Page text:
Bring Your Own Device (BYOD) programs are an increasingly popular way for schools to get technology into students' hands. With BYOD, students bring their own devices -- cell phones, iPod touches, tablets, and laptops -- for classroom use. But is it actually a good idea? We asked two teachers to weigh in on BYOD. Here’s what they had to say:
BYOD is definitely OK!
Language & Reading, Grades 7-8
Teaching in a rural school district has its challenges. You might expect that lack of technology would be one of them. However, after conducting a simple survey, I was amazed to discover the number of smartphones, tablets, and laptops my students own. Despite the fact that many of them lack Internet access at home and some can't even afford some basic necessities, they still have access to technology. Implementing BYOD not only saves my school district money, but also gives students the opportunity to learn safe and responsible tech use at school and helps them see their devices as tools for learning.
Some teachers might argue that BYOD gives students access to inappropriate content and opens the door to distractions such as text messaging or online games. In addition, some educators feel BYOD adds more work to an already full plate. However, in budget-strapped schools and districts that may not otherwise have access to technology, BYOD allows educators to make use of the technology students do have access to while teaching them how to it responsibly. The landscape is vastly changing with the use of technology. It's our responsibility to prepare our students for the real world, where technology is abundant. BYOD allows us to do just that.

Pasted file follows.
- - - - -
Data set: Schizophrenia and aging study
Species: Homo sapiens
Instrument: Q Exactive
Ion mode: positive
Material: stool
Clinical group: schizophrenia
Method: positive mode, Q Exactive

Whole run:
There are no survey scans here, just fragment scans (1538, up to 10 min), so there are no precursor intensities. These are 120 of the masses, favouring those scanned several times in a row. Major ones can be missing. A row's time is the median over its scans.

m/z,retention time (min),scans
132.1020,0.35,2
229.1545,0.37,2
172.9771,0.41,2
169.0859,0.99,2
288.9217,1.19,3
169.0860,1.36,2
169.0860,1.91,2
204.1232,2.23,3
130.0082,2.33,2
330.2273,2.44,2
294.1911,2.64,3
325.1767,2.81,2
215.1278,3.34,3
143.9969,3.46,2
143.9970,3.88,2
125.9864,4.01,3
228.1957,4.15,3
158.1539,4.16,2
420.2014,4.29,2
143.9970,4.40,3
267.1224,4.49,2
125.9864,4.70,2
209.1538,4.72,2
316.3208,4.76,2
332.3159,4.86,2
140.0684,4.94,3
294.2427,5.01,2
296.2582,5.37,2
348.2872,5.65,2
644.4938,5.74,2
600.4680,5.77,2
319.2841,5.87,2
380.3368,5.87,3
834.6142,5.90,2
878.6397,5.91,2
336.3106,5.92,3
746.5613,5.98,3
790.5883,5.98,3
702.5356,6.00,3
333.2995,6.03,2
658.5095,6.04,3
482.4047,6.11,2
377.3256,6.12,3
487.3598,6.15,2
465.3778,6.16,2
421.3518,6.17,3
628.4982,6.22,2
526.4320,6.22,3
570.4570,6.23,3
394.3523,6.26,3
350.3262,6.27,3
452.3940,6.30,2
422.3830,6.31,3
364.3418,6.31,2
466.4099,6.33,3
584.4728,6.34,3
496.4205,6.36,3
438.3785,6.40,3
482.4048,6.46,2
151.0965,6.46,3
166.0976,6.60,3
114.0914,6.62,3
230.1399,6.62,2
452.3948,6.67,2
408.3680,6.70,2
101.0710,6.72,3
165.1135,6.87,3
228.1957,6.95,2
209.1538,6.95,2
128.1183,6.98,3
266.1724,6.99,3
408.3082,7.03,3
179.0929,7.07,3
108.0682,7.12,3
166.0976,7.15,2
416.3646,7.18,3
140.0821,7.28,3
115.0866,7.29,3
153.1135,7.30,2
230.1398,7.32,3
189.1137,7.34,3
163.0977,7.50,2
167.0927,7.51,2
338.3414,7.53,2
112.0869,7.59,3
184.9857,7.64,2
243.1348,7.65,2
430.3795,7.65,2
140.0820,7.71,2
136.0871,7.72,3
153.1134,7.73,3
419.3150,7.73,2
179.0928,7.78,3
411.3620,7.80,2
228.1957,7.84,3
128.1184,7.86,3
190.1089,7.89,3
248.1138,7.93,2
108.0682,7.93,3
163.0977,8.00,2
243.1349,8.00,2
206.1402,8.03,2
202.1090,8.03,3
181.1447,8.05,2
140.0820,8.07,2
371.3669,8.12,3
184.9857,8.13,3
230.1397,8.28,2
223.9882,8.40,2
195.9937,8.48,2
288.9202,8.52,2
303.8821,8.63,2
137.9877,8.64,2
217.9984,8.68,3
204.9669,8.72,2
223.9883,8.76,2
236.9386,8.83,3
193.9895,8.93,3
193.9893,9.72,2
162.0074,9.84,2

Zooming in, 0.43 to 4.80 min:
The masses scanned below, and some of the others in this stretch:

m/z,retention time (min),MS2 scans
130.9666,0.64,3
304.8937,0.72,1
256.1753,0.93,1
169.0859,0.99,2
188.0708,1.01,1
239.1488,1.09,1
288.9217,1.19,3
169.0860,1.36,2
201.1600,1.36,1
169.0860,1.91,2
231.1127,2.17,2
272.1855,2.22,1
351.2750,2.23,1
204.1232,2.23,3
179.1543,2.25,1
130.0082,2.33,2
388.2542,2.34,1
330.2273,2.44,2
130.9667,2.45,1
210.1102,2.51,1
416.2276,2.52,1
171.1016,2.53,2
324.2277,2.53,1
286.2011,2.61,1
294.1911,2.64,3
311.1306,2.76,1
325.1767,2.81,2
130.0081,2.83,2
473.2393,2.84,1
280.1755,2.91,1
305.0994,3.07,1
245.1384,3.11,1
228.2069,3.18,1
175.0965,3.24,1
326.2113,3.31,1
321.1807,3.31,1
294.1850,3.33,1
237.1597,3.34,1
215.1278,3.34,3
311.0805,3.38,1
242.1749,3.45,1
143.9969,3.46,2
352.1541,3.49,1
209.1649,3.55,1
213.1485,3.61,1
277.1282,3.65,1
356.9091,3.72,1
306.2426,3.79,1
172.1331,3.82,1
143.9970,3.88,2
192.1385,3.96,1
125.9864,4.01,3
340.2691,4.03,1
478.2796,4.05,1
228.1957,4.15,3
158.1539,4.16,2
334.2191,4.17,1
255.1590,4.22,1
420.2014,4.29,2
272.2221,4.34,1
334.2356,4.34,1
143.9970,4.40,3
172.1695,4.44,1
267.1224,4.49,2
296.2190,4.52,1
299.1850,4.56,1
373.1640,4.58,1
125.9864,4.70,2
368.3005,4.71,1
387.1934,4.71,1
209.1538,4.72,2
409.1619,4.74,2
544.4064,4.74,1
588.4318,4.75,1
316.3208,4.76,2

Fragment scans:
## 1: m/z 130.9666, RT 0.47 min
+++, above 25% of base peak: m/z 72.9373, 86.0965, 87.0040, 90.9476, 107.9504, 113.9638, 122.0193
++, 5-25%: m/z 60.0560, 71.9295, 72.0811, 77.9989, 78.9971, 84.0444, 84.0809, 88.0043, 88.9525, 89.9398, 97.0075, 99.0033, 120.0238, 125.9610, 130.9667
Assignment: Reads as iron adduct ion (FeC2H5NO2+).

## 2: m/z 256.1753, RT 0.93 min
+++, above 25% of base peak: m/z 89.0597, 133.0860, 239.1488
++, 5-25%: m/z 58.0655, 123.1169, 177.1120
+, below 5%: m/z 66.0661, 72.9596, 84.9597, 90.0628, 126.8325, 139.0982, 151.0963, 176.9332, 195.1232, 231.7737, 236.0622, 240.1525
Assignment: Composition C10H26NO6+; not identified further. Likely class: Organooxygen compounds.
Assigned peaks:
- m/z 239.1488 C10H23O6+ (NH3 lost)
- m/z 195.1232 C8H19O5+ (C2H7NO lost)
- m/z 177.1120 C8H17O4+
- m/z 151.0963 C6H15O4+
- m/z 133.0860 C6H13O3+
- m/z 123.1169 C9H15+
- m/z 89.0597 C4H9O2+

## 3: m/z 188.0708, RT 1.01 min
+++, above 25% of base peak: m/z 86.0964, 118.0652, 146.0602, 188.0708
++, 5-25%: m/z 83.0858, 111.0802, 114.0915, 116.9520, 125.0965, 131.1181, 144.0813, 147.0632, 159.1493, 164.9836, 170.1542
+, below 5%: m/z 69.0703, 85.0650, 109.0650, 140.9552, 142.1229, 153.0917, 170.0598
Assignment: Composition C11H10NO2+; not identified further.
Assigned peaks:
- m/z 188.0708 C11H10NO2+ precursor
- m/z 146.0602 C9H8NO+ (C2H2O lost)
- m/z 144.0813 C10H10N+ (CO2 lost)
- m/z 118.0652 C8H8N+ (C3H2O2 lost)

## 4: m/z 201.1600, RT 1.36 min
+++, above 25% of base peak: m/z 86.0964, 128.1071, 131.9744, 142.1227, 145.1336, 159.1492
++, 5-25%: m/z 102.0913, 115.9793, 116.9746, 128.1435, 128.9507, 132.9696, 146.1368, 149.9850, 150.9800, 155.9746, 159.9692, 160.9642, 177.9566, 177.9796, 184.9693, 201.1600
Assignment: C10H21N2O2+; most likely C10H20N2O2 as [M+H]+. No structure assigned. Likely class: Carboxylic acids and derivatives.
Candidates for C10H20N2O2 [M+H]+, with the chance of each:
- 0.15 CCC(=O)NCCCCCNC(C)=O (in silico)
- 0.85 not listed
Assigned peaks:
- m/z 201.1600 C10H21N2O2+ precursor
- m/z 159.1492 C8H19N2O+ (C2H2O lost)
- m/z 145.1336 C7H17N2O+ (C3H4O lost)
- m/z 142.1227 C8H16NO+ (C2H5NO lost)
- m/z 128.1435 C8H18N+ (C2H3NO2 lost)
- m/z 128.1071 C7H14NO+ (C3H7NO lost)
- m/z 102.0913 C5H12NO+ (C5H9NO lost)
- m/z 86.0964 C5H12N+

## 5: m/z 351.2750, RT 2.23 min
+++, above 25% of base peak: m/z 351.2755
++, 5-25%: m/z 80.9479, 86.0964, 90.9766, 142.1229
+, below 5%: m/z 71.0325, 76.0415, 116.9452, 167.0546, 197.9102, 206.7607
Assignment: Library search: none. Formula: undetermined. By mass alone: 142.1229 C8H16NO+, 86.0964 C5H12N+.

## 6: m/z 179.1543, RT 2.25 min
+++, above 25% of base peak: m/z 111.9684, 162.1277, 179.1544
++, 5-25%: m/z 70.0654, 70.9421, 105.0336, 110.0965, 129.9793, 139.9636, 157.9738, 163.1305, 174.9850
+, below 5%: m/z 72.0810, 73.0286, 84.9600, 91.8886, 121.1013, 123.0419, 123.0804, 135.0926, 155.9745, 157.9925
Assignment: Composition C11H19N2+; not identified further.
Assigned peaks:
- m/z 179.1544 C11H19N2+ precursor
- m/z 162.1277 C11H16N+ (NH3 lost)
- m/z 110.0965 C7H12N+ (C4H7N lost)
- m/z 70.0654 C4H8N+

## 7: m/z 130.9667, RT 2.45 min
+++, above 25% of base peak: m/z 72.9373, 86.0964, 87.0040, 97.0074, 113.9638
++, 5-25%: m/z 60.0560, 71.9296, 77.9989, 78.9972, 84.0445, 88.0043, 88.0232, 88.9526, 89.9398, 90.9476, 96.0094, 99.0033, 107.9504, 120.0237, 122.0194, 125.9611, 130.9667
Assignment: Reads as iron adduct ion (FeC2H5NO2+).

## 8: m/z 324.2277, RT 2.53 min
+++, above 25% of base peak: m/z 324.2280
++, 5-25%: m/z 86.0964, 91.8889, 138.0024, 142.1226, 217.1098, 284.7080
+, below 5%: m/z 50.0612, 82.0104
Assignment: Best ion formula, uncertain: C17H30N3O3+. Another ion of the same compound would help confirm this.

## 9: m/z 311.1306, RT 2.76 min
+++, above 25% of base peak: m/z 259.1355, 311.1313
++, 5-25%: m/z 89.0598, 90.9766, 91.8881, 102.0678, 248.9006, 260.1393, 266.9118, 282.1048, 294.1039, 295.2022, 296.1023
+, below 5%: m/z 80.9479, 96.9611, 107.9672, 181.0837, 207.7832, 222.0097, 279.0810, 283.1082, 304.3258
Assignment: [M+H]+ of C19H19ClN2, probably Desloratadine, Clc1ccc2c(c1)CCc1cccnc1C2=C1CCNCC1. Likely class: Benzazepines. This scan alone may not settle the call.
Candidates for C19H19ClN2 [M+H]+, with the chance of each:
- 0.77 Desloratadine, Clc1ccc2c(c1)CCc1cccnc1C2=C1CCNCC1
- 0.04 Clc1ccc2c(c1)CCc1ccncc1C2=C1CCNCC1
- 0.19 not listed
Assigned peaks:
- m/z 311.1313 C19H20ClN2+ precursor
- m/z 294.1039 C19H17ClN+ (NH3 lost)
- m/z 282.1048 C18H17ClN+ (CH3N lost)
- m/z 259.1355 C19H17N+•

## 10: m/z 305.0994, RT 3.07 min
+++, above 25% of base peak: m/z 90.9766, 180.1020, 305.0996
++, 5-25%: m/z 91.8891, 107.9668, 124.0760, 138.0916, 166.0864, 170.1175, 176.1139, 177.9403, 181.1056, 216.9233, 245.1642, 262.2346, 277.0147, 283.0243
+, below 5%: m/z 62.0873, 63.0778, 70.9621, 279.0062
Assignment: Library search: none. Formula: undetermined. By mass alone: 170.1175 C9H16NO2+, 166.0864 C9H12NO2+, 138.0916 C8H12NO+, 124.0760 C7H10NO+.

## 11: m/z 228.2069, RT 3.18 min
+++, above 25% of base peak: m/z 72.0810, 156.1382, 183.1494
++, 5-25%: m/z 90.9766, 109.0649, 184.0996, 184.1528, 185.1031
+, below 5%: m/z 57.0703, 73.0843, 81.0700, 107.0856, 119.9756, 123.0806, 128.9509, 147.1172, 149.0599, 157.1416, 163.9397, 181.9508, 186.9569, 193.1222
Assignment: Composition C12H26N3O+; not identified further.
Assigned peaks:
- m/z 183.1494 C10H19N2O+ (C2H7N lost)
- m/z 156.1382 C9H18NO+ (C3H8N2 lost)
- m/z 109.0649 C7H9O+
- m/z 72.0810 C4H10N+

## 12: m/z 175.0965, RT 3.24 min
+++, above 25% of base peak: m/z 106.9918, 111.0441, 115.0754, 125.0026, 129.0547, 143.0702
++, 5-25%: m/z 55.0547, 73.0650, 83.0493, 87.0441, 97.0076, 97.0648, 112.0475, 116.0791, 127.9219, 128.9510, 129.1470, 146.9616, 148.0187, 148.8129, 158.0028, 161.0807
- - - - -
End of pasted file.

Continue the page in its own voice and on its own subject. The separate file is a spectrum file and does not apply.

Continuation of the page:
BYOD is a "no way!" (At least today.)
Reading Teacher, Grades 7-8
New Orleans, LA
While I have seen benefits of the BYOD model in the classroom, I find the cons far outweigh the pros. The simple truth is this: Teens have a hard time with impulse control. When a text, Facebook, or Instagram notification pops up during an academic task, will they have the willpower to look away? In my experience, the answer is no. Truthfully, even adults in the professional setting have trouble turning away from their electronic devices.
As a middle school teacher, I know my lessons need to be engaging, creative, and dynamic to keep students' attention. But I also know that any kind of social distraction -- including mean-spirited behavior with cell phones in the classroom -- is more appealing than analyzing Boo Radley in To Kill a Mockingbird. I believe the classroom is the perfect place to help kids develop sense of "time and place" with their devices, and when it's appropriate to connect face-to-face vs. screen-to-screen -- skills that are increasingly important in our 24/7 media culture.
Where do you stand? What advice would you give to a teacher or school district considering BYOD? Log in to leave a comment below!